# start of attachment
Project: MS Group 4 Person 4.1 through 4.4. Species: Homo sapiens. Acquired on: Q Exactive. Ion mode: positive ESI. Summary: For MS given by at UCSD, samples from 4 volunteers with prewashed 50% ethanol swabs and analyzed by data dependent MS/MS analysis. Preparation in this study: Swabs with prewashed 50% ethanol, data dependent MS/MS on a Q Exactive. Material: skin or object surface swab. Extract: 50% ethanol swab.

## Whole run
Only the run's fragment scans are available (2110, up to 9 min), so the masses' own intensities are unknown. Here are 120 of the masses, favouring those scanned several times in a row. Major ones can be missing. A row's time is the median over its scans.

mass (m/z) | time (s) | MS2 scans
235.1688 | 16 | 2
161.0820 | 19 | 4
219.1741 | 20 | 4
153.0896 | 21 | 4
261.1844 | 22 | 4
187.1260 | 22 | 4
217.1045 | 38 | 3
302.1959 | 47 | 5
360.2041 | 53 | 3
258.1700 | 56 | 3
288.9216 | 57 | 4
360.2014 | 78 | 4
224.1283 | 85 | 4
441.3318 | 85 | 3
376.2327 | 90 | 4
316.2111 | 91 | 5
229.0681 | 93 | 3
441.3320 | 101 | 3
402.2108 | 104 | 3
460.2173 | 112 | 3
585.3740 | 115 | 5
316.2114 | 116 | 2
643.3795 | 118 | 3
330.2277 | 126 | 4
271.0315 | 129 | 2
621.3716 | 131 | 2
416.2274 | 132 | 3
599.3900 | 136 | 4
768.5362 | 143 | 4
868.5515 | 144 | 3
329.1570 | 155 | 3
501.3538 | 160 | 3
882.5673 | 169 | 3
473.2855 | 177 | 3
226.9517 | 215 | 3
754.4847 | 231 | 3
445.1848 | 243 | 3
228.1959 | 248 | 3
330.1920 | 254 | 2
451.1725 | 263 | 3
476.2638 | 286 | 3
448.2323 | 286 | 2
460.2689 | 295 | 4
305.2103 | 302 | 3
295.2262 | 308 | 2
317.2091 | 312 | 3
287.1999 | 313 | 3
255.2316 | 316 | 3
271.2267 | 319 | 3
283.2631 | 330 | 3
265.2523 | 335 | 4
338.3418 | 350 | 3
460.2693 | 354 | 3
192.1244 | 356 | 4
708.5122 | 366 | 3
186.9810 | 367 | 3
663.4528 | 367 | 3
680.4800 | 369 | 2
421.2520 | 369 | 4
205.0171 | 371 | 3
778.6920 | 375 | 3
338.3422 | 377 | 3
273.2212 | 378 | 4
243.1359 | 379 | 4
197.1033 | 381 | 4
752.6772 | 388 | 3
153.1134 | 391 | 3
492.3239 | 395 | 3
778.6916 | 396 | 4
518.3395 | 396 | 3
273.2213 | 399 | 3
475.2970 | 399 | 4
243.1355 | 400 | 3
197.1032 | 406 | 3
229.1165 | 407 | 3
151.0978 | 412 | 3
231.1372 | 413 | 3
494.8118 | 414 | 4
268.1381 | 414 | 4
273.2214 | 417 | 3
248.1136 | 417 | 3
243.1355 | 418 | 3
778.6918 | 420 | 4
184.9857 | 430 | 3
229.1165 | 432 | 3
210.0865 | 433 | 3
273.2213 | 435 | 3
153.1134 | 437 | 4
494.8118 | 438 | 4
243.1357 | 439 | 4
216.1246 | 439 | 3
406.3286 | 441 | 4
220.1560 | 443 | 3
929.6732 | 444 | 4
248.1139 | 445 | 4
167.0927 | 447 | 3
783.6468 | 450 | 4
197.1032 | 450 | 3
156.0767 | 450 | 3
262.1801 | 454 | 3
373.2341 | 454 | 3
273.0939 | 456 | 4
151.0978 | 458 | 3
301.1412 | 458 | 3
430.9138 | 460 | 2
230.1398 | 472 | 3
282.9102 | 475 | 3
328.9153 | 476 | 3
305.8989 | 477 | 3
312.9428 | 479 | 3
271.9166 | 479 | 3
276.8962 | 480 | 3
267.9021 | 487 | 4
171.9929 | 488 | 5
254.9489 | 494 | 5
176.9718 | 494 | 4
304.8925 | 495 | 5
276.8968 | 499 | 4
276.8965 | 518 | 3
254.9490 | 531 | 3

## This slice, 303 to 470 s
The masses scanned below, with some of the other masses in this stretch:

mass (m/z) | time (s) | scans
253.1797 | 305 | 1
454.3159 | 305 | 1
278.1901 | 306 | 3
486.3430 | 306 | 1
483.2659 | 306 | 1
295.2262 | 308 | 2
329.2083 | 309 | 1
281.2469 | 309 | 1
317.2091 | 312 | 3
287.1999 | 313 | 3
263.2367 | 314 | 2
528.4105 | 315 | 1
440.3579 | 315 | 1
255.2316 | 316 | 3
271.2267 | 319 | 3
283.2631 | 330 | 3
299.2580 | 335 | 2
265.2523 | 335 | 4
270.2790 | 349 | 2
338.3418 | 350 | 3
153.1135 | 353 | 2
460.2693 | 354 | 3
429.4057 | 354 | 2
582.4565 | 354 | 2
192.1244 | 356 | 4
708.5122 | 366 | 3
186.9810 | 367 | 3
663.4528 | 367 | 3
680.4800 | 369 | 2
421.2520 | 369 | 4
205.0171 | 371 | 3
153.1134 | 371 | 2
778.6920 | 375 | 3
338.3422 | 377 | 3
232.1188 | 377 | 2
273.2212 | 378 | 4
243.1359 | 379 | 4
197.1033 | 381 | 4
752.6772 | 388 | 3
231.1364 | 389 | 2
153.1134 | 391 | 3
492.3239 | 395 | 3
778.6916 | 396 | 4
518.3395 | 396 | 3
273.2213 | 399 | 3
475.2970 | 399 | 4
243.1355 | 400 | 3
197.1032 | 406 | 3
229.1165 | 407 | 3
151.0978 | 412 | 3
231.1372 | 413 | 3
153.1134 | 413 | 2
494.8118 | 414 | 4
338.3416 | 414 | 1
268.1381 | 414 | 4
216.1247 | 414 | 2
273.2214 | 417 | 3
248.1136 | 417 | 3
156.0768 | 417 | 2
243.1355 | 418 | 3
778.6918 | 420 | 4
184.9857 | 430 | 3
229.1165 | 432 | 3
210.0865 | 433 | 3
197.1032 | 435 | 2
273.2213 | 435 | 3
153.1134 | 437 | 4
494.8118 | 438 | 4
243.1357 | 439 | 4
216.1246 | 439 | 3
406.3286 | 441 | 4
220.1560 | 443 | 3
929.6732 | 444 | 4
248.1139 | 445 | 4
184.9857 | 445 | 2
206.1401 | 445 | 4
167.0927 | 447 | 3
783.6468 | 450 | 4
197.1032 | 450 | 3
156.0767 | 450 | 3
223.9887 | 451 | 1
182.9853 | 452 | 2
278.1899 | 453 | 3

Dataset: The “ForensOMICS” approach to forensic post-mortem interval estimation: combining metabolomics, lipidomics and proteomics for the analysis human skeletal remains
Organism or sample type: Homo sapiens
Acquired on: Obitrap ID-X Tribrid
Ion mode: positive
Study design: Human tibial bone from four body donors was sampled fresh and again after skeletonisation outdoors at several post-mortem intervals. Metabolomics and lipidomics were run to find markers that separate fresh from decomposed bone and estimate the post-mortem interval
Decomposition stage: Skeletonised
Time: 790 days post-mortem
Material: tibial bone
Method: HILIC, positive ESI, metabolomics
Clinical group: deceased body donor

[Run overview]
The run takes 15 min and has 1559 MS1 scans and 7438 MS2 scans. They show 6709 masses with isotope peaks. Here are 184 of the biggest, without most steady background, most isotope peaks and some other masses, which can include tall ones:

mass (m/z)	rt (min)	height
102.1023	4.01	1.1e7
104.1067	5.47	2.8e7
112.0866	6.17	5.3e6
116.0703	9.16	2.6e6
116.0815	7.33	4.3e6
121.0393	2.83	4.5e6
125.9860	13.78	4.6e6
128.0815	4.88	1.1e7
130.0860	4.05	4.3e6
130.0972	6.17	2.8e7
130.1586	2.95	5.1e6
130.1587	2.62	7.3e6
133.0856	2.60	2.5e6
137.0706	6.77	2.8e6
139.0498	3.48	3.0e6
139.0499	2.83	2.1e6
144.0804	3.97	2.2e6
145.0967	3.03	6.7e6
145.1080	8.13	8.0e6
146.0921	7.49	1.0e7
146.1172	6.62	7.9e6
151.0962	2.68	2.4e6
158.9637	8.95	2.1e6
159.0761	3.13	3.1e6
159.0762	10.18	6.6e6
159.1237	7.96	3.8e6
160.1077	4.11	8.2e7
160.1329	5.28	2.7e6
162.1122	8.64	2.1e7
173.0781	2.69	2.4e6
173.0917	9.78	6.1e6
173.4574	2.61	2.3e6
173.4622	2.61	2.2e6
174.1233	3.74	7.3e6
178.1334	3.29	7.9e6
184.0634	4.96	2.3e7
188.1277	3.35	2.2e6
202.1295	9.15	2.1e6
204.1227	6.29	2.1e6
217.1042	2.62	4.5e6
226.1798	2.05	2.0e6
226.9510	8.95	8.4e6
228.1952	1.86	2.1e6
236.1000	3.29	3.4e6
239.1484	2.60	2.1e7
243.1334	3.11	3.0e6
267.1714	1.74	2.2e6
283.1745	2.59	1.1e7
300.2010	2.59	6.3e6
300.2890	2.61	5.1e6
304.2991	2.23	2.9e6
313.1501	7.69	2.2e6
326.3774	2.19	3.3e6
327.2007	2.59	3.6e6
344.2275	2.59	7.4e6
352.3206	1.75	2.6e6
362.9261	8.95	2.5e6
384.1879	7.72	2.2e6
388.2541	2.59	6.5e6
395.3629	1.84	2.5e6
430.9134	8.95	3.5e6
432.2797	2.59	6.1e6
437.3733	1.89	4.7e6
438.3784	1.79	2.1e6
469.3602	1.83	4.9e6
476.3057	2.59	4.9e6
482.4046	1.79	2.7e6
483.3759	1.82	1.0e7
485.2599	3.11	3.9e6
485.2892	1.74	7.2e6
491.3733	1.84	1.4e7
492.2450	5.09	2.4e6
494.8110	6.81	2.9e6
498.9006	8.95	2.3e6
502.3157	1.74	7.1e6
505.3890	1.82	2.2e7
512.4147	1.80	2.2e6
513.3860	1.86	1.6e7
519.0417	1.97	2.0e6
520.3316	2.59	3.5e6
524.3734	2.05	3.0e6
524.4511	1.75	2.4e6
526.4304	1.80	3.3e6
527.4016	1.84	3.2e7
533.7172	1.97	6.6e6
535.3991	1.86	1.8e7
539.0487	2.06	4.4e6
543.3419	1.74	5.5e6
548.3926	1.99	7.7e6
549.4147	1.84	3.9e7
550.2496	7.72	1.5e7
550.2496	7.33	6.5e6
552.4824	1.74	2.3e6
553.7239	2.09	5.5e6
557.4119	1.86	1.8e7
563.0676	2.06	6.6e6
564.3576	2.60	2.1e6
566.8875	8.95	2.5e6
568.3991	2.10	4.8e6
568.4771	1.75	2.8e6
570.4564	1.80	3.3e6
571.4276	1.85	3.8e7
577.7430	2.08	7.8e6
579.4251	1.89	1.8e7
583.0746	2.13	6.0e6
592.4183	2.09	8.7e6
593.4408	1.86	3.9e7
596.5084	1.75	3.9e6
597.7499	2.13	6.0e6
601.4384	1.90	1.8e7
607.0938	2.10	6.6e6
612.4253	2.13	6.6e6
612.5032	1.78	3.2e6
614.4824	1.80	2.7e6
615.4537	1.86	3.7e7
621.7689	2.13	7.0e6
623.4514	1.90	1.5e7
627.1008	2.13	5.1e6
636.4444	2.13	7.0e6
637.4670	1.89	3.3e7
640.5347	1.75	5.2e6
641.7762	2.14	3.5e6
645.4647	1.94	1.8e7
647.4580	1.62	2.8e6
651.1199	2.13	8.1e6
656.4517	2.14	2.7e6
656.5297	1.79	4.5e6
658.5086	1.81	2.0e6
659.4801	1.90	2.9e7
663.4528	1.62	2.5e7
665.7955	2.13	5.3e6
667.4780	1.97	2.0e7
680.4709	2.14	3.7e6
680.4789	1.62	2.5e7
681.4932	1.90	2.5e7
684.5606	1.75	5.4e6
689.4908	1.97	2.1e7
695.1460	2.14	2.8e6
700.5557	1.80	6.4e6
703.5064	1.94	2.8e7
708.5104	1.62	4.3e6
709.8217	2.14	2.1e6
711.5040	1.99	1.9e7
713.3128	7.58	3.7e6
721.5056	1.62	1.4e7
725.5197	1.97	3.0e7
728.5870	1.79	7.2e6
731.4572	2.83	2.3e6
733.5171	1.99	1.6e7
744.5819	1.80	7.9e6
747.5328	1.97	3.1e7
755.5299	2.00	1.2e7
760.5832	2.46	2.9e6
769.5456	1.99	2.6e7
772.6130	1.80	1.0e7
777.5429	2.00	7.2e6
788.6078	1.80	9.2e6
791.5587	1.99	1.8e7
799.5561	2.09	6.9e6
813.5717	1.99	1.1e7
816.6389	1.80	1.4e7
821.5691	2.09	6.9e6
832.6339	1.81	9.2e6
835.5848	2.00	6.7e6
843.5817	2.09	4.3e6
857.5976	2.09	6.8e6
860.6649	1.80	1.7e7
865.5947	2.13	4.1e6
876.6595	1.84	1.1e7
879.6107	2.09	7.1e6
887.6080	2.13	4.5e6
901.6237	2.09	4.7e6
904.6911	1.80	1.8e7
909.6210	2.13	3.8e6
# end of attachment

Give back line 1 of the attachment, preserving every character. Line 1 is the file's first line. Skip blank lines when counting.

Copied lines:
Project: MS Group 4 Person 4.1 through 4.4. Species: Homo sapiens. Acquired on: Q Exactive. Ion mode: positive ESI. Summary: For MS given by at UCSD, samples from 4 volunteers with prewashed 50% ethanol swabs and analyzed by data dependent MS/MS analysis. Preparation in this study: Swabs with prewashed 50% ethanol, data dependent MS/MS on a Q Exactive. Material: skin or object surface swab. Extract: 50% ethanol swab.